All Through The Night (1941)

When a German baker (Ludwig Stossel) is found murdered, a popular Broadway gambler (Humphrey Bogart) finds himself involved in a conspiracy by fifth columnist Nazis who have big plans to destroy an American battleship. But the authorities don't believe him and he's on his own. A very odd film, a comedic propaganda piece directed by Vincent Sherman (MR. SKEFFINGTON) that's off key. To its credit, the Nazis aren't portrayed as fools but I still find it hard to laugh at comedies involving Nazis. It's quite watchable mainly because of its familiar cast of character actors but it still had me squirming. The large cast includes Conrad Veidt (who else?) as the head Nazi with Judith Anderson and Peter Lorre as his disciples and Jackie Gleason, Phil Silvers, William Demarest, Frank McHugh, Jane Darwell, Wallace Ford, Barton MacLane and Kaaren Verne (KINGS ROW) as the heroine who sings the title song by Johnny Mercer and Arthur Schwartz.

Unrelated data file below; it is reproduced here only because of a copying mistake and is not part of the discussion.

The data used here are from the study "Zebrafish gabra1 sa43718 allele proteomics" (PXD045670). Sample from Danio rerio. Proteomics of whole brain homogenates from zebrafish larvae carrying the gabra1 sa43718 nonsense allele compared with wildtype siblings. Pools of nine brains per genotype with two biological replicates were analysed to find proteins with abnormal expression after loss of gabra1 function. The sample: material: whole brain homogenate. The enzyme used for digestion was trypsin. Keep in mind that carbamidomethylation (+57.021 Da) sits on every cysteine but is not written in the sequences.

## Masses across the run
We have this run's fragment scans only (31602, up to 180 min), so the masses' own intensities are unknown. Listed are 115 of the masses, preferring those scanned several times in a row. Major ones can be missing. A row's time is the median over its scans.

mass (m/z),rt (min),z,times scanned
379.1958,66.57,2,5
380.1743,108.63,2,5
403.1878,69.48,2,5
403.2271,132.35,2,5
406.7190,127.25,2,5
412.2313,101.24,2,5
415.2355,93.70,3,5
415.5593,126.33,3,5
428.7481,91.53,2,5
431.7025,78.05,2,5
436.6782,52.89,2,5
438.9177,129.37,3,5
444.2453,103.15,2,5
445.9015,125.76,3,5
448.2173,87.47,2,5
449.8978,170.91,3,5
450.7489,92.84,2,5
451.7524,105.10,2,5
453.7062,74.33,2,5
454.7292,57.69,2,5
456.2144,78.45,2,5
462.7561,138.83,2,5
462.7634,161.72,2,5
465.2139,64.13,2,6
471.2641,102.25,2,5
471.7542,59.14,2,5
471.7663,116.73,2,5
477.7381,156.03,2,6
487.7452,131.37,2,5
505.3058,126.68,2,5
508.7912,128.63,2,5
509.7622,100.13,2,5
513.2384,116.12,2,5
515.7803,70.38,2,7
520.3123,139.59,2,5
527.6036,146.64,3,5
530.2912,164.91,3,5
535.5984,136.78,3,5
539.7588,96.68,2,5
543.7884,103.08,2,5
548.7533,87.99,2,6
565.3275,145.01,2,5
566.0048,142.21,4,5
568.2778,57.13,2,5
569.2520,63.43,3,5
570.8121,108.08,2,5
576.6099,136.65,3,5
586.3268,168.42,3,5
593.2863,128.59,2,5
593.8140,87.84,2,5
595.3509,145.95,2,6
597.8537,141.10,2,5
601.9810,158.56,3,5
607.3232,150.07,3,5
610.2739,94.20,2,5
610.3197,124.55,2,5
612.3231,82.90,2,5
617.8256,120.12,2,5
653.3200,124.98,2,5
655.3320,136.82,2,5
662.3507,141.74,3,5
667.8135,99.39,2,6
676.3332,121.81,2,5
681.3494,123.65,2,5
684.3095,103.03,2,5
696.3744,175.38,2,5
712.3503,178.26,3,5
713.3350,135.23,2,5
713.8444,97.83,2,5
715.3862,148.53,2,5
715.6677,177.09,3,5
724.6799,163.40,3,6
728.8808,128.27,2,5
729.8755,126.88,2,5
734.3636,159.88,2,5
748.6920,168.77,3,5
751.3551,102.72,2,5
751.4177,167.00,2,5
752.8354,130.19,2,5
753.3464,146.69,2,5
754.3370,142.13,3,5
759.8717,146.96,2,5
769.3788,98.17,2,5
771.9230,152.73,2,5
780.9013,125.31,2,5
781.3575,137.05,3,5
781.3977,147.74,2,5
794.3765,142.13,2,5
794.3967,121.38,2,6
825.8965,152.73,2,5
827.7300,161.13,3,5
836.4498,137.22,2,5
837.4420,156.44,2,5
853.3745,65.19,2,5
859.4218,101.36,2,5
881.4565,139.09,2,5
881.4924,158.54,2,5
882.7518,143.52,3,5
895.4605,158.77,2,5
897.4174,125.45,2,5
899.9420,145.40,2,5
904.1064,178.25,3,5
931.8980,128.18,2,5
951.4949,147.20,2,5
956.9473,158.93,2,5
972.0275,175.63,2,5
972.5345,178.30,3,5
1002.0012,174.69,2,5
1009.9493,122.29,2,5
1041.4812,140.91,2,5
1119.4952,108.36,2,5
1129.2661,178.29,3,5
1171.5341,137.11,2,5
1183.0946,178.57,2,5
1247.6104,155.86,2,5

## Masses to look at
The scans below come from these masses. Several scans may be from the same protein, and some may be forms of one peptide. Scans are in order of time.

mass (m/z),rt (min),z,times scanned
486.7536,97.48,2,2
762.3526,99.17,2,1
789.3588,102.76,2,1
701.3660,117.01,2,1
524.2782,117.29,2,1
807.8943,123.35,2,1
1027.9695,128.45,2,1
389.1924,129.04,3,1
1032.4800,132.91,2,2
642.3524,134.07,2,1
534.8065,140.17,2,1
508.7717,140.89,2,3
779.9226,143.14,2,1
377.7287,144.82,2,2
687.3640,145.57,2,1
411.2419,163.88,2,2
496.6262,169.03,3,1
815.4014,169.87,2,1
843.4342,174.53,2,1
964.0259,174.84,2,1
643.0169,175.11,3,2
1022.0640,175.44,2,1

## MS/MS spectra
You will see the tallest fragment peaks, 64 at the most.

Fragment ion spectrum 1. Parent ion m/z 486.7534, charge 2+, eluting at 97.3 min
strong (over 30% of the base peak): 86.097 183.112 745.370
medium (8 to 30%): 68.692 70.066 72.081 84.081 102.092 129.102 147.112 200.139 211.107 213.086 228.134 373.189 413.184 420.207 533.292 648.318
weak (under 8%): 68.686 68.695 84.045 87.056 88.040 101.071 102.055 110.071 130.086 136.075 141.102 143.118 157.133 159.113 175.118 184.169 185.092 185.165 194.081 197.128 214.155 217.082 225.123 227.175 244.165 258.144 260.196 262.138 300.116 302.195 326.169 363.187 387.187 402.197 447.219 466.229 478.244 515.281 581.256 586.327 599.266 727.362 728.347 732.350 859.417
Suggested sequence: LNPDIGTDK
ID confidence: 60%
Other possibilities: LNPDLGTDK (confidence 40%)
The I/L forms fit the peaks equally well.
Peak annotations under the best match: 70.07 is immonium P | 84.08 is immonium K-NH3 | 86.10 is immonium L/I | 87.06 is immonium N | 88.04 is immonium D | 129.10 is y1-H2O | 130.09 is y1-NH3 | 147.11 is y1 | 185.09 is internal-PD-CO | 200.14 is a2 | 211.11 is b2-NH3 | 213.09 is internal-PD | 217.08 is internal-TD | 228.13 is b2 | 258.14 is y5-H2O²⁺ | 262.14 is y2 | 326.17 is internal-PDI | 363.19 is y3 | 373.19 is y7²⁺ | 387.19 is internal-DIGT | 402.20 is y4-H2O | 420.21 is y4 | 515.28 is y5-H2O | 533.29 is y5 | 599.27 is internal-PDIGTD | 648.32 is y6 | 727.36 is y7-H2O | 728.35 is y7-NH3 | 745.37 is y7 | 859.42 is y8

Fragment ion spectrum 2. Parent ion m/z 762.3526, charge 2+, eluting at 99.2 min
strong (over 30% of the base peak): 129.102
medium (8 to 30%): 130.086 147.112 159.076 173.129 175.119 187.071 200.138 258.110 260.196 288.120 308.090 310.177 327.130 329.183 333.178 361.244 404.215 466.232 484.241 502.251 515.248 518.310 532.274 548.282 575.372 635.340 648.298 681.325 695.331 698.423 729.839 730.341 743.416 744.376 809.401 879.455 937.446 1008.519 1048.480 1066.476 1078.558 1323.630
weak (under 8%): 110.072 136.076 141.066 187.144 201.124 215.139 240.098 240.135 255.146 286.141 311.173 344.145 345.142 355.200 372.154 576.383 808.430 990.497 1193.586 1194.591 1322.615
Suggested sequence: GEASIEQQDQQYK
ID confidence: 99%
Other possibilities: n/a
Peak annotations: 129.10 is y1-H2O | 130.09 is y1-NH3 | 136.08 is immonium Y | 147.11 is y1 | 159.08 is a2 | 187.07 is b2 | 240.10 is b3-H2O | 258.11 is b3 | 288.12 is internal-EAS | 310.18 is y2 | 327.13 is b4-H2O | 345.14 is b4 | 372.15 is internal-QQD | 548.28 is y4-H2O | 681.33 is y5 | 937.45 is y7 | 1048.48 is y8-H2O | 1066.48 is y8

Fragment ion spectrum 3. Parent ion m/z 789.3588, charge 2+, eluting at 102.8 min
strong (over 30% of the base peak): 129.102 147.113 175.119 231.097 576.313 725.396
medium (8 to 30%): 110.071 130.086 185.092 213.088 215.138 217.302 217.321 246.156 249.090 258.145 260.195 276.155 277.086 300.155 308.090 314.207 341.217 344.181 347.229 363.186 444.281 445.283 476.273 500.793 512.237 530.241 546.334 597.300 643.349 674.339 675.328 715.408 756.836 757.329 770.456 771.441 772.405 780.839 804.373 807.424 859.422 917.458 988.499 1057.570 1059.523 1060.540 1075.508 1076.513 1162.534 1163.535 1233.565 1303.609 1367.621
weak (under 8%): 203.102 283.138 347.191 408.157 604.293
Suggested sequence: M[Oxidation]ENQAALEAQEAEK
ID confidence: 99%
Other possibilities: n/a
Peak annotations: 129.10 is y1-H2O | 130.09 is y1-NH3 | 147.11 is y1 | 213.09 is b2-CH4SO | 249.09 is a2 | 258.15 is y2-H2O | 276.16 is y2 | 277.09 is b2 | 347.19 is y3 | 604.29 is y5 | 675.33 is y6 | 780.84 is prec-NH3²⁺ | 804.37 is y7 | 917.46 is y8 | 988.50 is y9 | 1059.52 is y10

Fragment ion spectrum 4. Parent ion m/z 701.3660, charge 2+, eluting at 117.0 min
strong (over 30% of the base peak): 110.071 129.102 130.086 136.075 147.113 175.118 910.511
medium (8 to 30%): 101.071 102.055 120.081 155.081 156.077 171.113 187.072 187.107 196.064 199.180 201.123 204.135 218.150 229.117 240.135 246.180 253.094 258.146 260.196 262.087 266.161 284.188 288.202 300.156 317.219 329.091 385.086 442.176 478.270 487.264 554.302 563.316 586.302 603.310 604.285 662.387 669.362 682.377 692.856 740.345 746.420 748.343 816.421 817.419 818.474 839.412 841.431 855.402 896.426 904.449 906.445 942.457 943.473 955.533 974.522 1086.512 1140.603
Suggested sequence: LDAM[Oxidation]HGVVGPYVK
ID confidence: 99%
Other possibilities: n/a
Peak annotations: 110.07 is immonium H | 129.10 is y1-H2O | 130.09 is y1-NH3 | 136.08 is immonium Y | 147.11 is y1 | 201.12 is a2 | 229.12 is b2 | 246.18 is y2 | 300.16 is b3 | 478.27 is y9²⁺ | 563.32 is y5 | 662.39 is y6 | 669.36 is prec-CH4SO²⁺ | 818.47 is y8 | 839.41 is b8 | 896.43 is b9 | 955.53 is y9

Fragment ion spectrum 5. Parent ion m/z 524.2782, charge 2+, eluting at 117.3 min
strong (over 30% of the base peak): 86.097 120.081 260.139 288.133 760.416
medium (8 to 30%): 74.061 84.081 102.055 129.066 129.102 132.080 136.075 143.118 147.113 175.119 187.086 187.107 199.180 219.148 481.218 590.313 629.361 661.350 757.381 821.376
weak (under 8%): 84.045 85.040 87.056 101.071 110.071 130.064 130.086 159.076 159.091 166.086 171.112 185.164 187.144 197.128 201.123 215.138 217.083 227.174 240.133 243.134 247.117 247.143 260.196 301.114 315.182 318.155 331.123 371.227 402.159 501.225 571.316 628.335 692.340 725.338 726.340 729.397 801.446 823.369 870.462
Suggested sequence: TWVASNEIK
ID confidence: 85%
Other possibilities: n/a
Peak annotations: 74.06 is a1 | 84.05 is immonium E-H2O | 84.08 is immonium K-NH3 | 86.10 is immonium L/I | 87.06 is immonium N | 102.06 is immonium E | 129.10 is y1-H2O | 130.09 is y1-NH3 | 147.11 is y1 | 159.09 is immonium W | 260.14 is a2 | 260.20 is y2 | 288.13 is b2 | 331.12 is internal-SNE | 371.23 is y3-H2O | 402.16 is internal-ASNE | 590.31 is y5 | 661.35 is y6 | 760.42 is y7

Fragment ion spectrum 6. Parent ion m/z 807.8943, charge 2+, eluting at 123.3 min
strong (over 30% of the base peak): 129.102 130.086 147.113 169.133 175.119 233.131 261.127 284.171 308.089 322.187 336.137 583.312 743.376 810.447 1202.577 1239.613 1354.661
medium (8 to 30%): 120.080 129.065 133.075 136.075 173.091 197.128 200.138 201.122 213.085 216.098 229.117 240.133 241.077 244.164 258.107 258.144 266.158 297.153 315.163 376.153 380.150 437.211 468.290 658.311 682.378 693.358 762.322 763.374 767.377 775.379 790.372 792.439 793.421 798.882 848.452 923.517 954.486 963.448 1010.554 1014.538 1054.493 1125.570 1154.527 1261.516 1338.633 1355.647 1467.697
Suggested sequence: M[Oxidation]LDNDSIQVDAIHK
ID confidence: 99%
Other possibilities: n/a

La Francaise Et L'Amour (aka Love And The Frenchwoman) (1960)

A portmanteau film consisting of seven vignettes regarding aspects of the French female, each with a different director and cast: Childhood directed by Henri Decoin, Adolescence directed by Jean Delannoy, Virginity directed by Michel Boisrond, Marriage directed by Rene Clair, Adultery directed by Henri Verneuil, Divorce directed by Christian-Jacque and Single Women directed by Jean Paul Le Chanois. They vary from tedious (Marriage) to mildly amusing (Divorce) with only one stand out, the final tale Single Women in which a gigolo (Robert Lamoureux) attempts to juggle two women (Martine Carol, Silvia Monfort) at the same time with disastrous results. The rest of the players include Jean Paul Belmondo, Annie Girardot, the lovely Dany Robin (TOPAZ), Francois Perrier, Michel Serrault, Paul Meurisse and Jacques Marin.

Saturday, November 24, 2012

Keys To Tulsa (1997)